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Nurses Symposium Includes Social Media In Its Conference Curriculum

You Can’t Ignore It…Social Media Networking Isn’t Going to Go Away…

Engaging in social media networking by health care professionals continues to cause hesitation.

Despite the uncertainty surrounding social media networking, nurses at Scripps Cancer Center in San Diego, CA embrace it.  They decided to educate themselves for a deeper understanding of this powerful form of real-time communication.

They are proactive and they step outside the box to gain knowledge to help them navigate through the social media networking maze.

In a recent interview with Guy Kawasaki, New York Times Best-Selling author, co-founder, and former chief evangelist of Apple, Kawasaki talked about the value of companies jumping the curve to excel.  (Kawasaki’s latest book, Enchantment:  The Art of Changing Hearts, Minds, and Actions.)

At the 31st Annual Scripps Oncology Nurses Symposium in San Diego, CA, Read more »

*This blog post was originally published at Health in 30*

The Importance Of Social Media In The Medical Field

Recently,  I had the pleasure of being surrounded by brilliant health care thought leaders.  First, I delivered a social media presentation at the Eyeforpharma conference.  Secondly, I sat in the audience at the Social Communications and Health Care 2011 conference to listen to others present on social media, and participate in a round-table discussion on social media.

It’s clear from the personal discussion that followed with folks from the pharma industry, medical device companies, and hospitals, that they understand the need for social media (or social networking), but they are cautious to dive in.

A few concerns I’ve heard:  “social media can be paralyzing,” “senior leadership in the pharma industry is looking for the FDA to make decisions because it’s such a highly regulated industry,” and “it’s still so new, what’s the ROI?”  Concerns are real; however there will always be concerns and questions.  Sometimes, the best approach is to just dive right in.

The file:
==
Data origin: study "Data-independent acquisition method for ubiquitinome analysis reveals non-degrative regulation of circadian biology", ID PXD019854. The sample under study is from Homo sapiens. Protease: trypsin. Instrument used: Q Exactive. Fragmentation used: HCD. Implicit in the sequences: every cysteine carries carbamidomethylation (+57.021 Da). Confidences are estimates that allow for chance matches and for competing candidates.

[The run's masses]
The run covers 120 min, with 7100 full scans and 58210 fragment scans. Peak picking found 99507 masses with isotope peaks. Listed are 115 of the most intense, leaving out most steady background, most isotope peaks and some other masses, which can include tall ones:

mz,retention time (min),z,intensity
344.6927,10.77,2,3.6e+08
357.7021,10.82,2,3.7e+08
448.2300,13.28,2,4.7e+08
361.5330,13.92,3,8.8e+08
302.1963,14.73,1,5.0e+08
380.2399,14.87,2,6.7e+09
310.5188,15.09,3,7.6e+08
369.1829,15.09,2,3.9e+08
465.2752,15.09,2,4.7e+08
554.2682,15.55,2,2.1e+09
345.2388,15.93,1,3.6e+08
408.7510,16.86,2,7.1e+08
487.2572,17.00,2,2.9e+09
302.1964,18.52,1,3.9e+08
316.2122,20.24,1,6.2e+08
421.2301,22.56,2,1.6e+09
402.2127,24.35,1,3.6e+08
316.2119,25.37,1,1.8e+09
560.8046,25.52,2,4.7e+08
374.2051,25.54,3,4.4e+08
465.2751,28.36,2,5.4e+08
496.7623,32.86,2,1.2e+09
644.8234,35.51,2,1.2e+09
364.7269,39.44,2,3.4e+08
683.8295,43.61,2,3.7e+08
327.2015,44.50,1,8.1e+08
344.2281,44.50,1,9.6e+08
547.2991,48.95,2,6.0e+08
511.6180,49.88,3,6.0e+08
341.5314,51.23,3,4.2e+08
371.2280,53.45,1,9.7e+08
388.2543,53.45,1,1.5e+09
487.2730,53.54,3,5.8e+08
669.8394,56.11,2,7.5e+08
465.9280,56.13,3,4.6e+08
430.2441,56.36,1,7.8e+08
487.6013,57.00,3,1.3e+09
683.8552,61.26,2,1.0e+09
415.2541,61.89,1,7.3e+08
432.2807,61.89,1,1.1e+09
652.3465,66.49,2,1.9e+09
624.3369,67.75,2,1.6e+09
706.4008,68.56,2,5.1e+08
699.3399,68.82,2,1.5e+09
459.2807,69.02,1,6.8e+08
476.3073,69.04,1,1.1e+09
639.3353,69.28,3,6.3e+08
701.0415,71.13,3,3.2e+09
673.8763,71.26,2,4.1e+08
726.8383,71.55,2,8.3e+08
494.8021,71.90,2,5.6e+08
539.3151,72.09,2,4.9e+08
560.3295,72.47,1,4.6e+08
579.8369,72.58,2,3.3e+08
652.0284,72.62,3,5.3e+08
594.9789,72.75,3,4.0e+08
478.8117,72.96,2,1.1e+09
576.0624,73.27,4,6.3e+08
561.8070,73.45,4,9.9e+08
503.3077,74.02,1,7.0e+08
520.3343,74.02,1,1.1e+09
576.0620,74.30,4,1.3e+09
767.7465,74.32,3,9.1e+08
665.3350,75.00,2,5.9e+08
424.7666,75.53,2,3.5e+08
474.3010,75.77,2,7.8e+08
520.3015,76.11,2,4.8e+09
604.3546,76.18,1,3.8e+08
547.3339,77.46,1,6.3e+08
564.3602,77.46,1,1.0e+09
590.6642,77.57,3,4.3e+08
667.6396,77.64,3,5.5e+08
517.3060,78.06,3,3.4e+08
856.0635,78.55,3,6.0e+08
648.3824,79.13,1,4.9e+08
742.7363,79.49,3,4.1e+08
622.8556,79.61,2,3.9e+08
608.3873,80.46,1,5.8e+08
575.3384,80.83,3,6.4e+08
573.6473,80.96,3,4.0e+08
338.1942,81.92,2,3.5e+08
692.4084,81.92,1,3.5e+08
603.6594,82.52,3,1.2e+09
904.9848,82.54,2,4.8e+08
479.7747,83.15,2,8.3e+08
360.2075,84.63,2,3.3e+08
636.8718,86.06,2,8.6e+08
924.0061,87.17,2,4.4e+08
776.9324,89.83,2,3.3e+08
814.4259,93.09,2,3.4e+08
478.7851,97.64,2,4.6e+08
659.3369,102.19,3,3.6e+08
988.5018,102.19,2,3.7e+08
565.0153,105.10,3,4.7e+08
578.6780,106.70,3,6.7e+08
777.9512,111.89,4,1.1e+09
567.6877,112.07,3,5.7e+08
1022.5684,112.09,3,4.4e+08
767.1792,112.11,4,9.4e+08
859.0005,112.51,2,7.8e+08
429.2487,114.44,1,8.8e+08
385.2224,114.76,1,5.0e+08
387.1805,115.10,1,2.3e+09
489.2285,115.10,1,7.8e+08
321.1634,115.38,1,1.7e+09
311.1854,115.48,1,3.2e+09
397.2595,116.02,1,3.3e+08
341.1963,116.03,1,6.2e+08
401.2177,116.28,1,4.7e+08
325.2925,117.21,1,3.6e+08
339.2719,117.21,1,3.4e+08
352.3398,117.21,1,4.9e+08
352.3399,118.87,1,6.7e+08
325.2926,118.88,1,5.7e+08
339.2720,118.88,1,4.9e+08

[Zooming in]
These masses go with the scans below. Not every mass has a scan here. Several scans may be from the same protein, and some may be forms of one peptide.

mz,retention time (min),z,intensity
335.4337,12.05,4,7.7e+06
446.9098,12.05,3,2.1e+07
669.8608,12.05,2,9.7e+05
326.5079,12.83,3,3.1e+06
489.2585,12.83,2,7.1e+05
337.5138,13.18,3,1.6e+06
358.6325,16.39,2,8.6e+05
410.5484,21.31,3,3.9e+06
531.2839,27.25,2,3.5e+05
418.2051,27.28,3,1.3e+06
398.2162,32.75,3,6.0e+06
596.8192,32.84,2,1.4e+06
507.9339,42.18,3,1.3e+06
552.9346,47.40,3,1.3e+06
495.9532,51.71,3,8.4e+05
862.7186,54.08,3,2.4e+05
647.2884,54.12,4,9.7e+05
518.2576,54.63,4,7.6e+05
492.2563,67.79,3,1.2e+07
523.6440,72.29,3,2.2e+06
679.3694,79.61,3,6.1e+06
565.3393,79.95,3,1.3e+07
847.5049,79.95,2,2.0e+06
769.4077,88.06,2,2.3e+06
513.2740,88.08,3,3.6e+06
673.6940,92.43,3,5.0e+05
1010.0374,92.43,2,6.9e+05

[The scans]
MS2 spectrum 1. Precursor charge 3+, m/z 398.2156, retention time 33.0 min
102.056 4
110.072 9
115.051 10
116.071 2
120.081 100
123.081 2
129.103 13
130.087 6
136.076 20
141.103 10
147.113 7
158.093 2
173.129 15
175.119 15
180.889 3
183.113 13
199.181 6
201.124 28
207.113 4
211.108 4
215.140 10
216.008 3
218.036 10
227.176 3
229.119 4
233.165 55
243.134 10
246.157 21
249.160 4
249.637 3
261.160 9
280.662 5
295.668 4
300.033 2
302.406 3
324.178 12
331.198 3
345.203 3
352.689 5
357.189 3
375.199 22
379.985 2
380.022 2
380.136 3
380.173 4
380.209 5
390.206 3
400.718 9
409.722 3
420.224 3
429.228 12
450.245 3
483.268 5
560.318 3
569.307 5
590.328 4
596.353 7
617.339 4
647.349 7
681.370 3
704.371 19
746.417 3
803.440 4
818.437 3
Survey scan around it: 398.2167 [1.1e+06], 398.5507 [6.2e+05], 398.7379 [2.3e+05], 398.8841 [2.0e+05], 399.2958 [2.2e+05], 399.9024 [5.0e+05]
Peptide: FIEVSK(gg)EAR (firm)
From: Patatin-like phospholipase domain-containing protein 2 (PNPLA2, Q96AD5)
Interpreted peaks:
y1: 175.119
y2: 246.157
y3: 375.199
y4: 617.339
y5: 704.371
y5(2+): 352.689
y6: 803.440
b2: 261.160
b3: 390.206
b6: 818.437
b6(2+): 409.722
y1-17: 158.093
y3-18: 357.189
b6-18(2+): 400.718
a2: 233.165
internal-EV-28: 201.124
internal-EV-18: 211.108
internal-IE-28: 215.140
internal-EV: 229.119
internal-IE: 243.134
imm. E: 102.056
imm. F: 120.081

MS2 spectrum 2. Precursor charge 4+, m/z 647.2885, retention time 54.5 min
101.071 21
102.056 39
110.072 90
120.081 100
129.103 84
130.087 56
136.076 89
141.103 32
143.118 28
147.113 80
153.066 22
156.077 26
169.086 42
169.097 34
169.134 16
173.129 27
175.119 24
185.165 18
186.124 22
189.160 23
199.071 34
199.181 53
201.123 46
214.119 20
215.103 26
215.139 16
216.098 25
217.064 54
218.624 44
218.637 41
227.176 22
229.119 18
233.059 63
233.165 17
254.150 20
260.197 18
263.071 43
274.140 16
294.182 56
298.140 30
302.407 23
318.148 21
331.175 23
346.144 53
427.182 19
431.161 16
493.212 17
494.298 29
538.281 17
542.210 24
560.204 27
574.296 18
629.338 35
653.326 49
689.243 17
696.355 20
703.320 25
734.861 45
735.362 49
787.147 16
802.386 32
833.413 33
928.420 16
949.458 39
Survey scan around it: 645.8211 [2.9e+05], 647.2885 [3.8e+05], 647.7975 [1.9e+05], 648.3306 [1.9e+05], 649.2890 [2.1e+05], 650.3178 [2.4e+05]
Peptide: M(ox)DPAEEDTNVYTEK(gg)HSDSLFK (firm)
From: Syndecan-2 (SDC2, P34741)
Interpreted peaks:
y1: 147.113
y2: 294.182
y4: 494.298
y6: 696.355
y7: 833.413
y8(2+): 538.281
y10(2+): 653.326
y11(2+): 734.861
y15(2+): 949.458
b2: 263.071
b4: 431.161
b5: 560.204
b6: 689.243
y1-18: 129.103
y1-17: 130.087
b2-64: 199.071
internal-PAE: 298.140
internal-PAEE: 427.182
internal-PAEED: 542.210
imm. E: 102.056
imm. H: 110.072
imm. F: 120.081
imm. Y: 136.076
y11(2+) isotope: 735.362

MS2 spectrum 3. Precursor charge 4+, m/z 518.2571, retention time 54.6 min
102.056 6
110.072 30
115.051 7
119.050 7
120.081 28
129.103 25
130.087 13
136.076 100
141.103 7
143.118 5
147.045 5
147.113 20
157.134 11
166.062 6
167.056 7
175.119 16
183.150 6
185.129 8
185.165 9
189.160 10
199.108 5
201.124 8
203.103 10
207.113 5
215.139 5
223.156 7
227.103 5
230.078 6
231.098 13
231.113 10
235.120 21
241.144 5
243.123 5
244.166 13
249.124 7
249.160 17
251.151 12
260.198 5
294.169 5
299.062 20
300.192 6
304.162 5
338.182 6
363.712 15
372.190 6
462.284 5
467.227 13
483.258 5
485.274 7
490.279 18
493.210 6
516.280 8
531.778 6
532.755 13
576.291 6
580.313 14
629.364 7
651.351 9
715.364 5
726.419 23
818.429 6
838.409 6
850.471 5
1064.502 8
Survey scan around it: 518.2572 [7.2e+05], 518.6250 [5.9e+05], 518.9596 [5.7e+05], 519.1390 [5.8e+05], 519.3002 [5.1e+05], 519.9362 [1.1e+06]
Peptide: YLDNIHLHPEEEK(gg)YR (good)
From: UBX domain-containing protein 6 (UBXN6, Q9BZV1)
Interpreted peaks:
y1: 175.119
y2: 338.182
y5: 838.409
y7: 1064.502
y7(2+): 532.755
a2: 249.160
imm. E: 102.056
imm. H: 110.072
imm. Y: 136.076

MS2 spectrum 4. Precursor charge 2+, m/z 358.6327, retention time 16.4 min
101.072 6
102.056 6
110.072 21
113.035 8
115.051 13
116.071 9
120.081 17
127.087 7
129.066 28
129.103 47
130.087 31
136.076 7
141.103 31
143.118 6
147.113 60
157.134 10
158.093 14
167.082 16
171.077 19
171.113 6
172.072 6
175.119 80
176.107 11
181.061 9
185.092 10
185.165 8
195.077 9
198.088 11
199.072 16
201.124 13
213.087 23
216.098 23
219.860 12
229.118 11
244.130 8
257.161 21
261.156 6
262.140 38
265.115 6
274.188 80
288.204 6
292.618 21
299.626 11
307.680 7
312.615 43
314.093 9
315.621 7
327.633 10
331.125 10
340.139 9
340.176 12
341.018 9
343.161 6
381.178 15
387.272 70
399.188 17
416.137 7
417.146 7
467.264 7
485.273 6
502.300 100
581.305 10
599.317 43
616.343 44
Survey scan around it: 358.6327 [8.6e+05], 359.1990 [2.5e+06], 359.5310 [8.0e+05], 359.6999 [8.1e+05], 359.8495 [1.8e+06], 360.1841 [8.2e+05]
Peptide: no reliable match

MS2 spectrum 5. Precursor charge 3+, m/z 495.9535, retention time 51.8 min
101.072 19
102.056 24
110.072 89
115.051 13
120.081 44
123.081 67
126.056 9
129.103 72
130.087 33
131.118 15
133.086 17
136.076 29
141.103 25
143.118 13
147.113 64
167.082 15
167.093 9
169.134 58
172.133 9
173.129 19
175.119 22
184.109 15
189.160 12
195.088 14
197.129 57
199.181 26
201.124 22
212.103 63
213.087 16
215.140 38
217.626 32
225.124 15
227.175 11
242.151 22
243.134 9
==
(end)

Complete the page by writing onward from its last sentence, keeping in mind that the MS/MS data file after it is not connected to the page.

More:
The brilliant reason to dive deep into the social media health space is Read more »

*This blog post was originally published at Health in 30*

Three Good Reasons For Healthcare Professionals To Use Social Networks

Social networking allows doctors, nurses and other health professionals to deeply connect and engage with the community and their colleagues.

“We are standing at the precipice of a new online revolution in health care. As more and more health experts embrace the Internet and increase their social media activity, health information seekers will undoubtedly benefit in profound ways.” [Source: Mashable]

Dynamic health and medical professionals engaged in social networking, using Twitter, Facebook, Blogs and YouTube are on the front-line of new modern medicine.

Today’s modern medicine is all about the patientParticipating, partnering and developing a professional relationship is paramount.

While many health consumers are searching the web for support, reassurance and specific health news and information; doctors and nurses continue to question the value of the internet for patients.

Social networking sites such as Twitter, Facebook, and Blogs are not a waste of time for health professionals because it offers value.

Social networking sites and blogs are a powerful and phenomenal platform to educate patients, raise awareness of health issues and it offers a forum to collaborate and connect.  It gives a voice to patients and it allows for the conversation to get started with their doctors and other health care professionals.

Doctors, nurses and other health professionals can help validate what is important for patients.

3 reasons why social networking is not a waste of time Read more »

*This blog post was originally published at Health in 30*

Global Health Communication: The Top 10 In 2010

00001From Blog 4 Global Health — an “interactive blog from the Global Health Council’s Policy, Research and Advocacy team” — here’s The Top 10 in 2010 Global Health Communication. An excerpt:

If global health communication was characterized by anything in 2010, it was the rise of Twitter and other social media among non-profit organizations as a way of bypassing increasingly irrelevant traditional media and taking their messages directly to their target groups. From the Global Health Council, we saw more and more of our members — large and small — embracing new media like blogging, micro-blogging and social networks like Facebook. At the year’s last meeting of our Global Health Communicators Working Group in November, I asked for a show of hands of those whose organizations were not using social media. No hands went up.

*This blog post was originally published at ScienceRoll*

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